Evolution of Virus Specialists and Generalists, and Consequences for Viral Biodiversity

Virus biodiversity on Earth is vast, but as in other biological systems the underlying ecological and evolutionary drivers of biodiversity remain largely unknown. Some viruses specialize on relatively few host types (ecological resources), whereas other viruses are capable of generalizing on a wider variety of host types for infection. Our studies examine the evolutionary genetics of specialist vs. generalist traits in viruses, to determine how and why viruses evolutionarily change to become broader versus narrower in their host breadth. These projects include molecular evolution studies of genetic substitutions responsible for host range, including point mutations governing attachment, entry and intracellular replication strategies, as well as those that act to separate virus gene pools (i.e., virus ‘speciation’ events). These studies also relate to virus applications, such as interactions between viruses and cancer cells and how these relationships may evolve when viruses are harnessed to specifically kill cancers (oncolytic virotherapy).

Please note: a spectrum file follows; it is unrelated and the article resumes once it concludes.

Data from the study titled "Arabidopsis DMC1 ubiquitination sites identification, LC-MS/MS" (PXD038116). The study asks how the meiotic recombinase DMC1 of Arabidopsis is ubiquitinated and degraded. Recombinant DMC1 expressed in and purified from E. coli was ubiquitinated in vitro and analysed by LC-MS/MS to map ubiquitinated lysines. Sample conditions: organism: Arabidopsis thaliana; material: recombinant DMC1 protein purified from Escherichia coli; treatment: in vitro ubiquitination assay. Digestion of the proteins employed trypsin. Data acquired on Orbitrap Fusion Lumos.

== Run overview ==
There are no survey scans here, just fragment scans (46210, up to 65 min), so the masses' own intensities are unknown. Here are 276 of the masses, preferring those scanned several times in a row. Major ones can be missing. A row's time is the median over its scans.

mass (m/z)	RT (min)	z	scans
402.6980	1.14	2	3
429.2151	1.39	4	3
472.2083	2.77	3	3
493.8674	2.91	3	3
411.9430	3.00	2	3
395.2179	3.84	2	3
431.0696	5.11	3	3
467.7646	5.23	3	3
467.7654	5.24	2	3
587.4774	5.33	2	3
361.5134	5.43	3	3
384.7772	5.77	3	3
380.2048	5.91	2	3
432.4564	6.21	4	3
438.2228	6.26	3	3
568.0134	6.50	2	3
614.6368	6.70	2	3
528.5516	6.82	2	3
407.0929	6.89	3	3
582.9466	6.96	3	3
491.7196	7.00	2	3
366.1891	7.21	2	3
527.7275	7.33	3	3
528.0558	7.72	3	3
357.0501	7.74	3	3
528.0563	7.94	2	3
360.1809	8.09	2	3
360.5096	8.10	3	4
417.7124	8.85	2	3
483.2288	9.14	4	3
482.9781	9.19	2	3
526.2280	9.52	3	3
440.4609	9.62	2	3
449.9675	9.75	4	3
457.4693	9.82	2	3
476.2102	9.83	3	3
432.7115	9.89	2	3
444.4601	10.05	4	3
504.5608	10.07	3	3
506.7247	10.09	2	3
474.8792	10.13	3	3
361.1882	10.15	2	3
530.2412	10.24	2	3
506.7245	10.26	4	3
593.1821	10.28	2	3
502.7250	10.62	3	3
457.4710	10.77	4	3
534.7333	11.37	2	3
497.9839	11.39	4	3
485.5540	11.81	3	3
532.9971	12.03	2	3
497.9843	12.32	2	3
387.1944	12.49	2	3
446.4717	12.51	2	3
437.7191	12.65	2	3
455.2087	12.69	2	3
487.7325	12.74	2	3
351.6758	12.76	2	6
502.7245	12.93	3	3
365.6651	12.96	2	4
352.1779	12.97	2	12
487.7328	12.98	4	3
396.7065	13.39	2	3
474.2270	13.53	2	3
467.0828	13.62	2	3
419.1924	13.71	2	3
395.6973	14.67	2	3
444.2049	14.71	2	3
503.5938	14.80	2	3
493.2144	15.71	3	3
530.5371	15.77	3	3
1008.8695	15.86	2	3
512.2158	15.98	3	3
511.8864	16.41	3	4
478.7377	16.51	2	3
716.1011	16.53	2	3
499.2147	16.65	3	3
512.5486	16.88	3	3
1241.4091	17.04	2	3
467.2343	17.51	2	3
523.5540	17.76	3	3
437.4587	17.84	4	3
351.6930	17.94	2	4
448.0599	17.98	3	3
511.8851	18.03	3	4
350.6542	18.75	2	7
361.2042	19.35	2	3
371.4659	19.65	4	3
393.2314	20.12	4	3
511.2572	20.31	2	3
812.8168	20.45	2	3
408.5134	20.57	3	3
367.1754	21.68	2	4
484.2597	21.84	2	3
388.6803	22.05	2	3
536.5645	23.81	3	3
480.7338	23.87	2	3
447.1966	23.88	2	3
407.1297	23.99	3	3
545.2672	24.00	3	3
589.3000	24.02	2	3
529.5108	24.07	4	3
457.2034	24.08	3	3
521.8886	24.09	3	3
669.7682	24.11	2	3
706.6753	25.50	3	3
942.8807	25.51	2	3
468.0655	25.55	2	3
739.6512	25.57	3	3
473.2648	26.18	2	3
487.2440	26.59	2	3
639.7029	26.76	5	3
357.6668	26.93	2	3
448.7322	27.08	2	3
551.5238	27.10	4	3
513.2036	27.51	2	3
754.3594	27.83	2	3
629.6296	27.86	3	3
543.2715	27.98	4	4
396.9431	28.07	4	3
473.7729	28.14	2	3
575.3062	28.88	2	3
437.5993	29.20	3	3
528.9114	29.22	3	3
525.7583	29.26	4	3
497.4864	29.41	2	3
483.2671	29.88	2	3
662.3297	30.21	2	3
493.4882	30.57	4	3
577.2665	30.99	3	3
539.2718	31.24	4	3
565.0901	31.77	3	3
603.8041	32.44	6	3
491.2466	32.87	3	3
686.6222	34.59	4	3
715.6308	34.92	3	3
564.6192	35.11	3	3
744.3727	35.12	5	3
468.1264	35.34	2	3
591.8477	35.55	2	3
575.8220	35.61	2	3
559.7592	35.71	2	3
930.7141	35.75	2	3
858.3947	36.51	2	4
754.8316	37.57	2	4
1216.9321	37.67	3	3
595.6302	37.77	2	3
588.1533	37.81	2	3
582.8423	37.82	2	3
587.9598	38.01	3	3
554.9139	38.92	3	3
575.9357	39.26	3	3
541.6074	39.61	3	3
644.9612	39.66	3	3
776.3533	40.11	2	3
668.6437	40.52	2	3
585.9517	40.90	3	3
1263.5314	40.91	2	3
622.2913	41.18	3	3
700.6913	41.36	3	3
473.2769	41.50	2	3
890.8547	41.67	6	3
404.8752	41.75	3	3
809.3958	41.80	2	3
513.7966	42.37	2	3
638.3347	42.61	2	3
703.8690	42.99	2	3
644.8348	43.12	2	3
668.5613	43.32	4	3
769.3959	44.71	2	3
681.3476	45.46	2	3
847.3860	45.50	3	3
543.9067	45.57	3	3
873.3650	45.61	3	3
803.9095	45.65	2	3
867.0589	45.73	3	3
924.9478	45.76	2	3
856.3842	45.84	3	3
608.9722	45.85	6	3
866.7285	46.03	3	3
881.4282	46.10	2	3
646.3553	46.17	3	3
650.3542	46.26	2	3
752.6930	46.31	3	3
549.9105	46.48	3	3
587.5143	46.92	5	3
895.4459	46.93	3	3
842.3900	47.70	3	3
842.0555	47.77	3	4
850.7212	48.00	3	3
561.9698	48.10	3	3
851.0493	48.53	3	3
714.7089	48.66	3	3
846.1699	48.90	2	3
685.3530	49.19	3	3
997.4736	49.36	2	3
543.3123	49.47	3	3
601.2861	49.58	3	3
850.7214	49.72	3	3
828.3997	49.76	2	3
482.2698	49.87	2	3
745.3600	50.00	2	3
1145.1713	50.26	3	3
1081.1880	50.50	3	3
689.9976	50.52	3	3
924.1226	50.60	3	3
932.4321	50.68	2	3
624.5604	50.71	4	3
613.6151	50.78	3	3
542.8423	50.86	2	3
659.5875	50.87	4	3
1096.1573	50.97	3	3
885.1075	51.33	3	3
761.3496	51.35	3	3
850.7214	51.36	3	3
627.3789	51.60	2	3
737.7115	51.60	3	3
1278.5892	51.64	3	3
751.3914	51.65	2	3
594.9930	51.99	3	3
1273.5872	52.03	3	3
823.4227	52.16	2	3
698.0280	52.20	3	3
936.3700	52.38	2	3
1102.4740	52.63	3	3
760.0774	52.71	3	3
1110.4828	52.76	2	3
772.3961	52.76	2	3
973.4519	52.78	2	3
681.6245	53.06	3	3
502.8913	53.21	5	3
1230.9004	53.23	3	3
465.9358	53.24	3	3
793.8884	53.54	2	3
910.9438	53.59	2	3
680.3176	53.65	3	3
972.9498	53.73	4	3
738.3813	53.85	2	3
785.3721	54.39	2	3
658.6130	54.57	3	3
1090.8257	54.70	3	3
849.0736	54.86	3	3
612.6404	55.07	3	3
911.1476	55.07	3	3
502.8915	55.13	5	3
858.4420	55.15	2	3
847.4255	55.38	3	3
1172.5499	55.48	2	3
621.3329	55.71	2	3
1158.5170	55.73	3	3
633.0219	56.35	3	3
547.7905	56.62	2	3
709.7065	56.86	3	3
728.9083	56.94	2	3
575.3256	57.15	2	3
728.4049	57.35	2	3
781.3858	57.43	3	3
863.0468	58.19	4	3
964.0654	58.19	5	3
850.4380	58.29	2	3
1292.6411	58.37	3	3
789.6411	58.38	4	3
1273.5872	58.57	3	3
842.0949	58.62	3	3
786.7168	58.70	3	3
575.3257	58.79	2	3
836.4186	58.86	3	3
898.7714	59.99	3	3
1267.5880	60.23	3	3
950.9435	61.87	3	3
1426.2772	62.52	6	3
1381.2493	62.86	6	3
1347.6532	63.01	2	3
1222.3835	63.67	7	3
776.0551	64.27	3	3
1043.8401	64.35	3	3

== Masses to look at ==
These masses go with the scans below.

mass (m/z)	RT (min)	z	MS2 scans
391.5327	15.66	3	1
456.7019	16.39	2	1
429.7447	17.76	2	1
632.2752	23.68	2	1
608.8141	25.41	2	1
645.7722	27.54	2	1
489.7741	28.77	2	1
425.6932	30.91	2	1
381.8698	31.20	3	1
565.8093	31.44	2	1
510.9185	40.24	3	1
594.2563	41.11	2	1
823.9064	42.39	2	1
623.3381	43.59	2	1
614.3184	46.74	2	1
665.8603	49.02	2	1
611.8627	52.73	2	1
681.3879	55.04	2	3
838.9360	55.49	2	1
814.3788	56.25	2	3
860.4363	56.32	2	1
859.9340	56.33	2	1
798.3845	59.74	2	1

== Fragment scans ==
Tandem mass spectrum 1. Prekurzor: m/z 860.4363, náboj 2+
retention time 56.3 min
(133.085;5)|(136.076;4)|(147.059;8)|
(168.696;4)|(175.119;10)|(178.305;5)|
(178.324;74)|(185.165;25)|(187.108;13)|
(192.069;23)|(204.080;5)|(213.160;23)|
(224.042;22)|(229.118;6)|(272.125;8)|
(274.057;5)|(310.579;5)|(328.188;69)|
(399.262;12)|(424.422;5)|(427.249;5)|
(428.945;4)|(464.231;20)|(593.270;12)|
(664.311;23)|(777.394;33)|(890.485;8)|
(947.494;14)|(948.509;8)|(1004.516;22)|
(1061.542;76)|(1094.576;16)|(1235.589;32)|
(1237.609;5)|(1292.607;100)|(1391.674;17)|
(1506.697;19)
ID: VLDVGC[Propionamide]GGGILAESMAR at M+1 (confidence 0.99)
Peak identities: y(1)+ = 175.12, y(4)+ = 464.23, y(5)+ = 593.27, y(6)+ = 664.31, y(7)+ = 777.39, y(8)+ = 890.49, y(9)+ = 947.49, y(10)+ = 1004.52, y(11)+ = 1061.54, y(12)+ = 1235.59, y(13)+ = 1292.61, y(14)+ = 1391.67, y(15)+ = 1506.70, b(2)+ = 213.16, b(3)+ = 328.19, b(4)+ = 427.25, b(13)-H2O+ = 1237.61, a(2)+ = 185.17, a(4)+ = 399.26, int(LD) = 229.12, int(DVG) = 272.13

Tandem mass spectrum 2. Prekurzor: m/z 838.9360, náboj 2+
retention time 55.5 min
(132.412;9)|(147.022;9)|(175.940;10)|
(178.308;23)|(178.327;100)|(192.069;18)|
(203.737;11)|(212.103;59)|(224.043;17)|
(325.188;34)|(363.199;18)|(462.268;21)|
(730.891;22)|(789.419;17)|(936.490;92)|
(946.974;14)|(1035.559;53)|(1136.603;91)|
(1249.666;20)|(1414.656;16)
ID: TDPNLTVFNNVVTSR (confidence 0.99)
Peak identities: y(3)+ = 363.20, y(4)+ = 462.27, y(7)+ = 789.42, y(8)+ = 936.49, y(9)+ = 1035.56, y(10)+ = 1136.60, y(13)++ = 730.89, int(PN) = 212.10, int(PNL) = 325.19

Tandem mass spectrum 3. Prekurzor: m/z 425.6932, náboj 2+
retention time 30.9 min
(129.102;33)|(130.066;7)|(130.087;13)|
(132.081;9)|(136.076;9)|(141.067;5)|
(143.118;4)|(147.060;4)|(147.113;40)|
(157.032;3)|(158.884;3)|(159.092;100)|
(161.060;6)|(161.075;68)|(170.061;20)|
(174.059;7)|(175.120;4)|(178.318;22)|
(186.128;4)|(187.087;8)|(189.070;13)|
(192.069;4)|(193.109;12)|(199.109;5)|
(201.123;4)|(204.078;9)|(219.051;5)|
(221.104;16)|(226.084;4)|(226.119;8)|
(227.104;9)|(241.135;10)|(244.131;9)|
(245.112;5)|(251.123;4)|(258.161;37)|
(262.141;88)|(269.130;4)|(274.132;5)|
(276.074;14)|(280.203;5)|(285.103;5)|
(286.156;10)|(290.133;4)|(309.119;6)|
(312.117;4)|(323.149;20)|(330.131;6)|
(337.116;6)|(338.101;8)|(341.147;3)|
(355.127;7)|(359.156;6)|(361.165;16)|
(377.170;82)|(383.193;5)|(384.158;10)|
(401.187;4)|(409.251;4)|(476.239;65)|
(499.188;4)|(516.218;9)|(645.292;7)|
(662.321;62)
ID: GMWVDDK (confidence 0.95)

• Wasik, B.R., A.R. Munoz-Rojas, K.W. Okamoto, K. Miller-Jensen, and P.E. Turner. 2016. Generalized selection to overcome innate immunity selects for host breadth in an RNA virus. Evolution 70(2):270-281. DOI: 10.1111/evo.12845.

• Morley, V.J., M. Sistrom, J. Usme Ciro, S.K. Remold, and P.E. Turner. 2015. Evolution in spatially mixed host environments increases divergence for evolved fitness and intrapopulation genetic diversity in RNA viruses. Virus Evolution 2(1):vev022. DOI: 10.1093/ve/vev022. PMID: 27774292. PMCID: PMC4989875

• Walther, V., D. Shibata, C.T. Hiley, C. Swanton, P.E. Turner, and C.C. Maley. 2015. Can oncology recapitulate paleontology? What oncologists might learn from species extinctions. Nature Reviews Clinical Oncology 12:273-285. DOI: 10.1038/nrclinonc.2015.12. PMID: 25687908. PMCID: PMC4569005

• Pesko, K., E. A. Voigt, A. Swick, V.J. Morley, C. Timm, J. Yin, and P.E. Turner. 2015. Genome rearrangement affects RNA virus adaptability on prostate cancer cells. Frontiers in Genetics 6:121. DOI: 10.3389/fgene.2015.00121. PMID: 25883601. PMCID: PMC4381649

• Wasik, B, and P.E. Turner. 2013. On the biological success of viruses. Annual Review of Microbiology 67:519-541. DOI: 10.1146/annurev-micro-090110-102833. PMID: 23808330

• Turner, P.E., R.C. McBride, S. Duffy, R. Montville, L.-S. Wang, Y. Yang, S.-J. Lee, and J. Kim. 2012. Evolutionary genomics of host-use in bifurcating demes of RNA virus phi-6. BMC Evolutionary Biology 12:153. DOI: 10.1186/1471-2148-12-153. PMID: 22913547. PMCID: PMC3495861

• Remold, S.K., A. Rambaut, and P.E. Turner. 2008. Evolutionary genomics of host adaptation in VSV. Molecular Biology and Evolution 25(6):1138-1147.

• Duffy, S., C. L. Burch, and P.E. Turner. 2007. Evolution of host specificity drives reproductive isolation among RNA viruses. Evolution 61:2614-2622.

• Turner, P.E., and S.F. Elena. 2000. Cost of host radiation in an RNA virus. Genetics 156:1465-1470. PMCID: PMC1461356.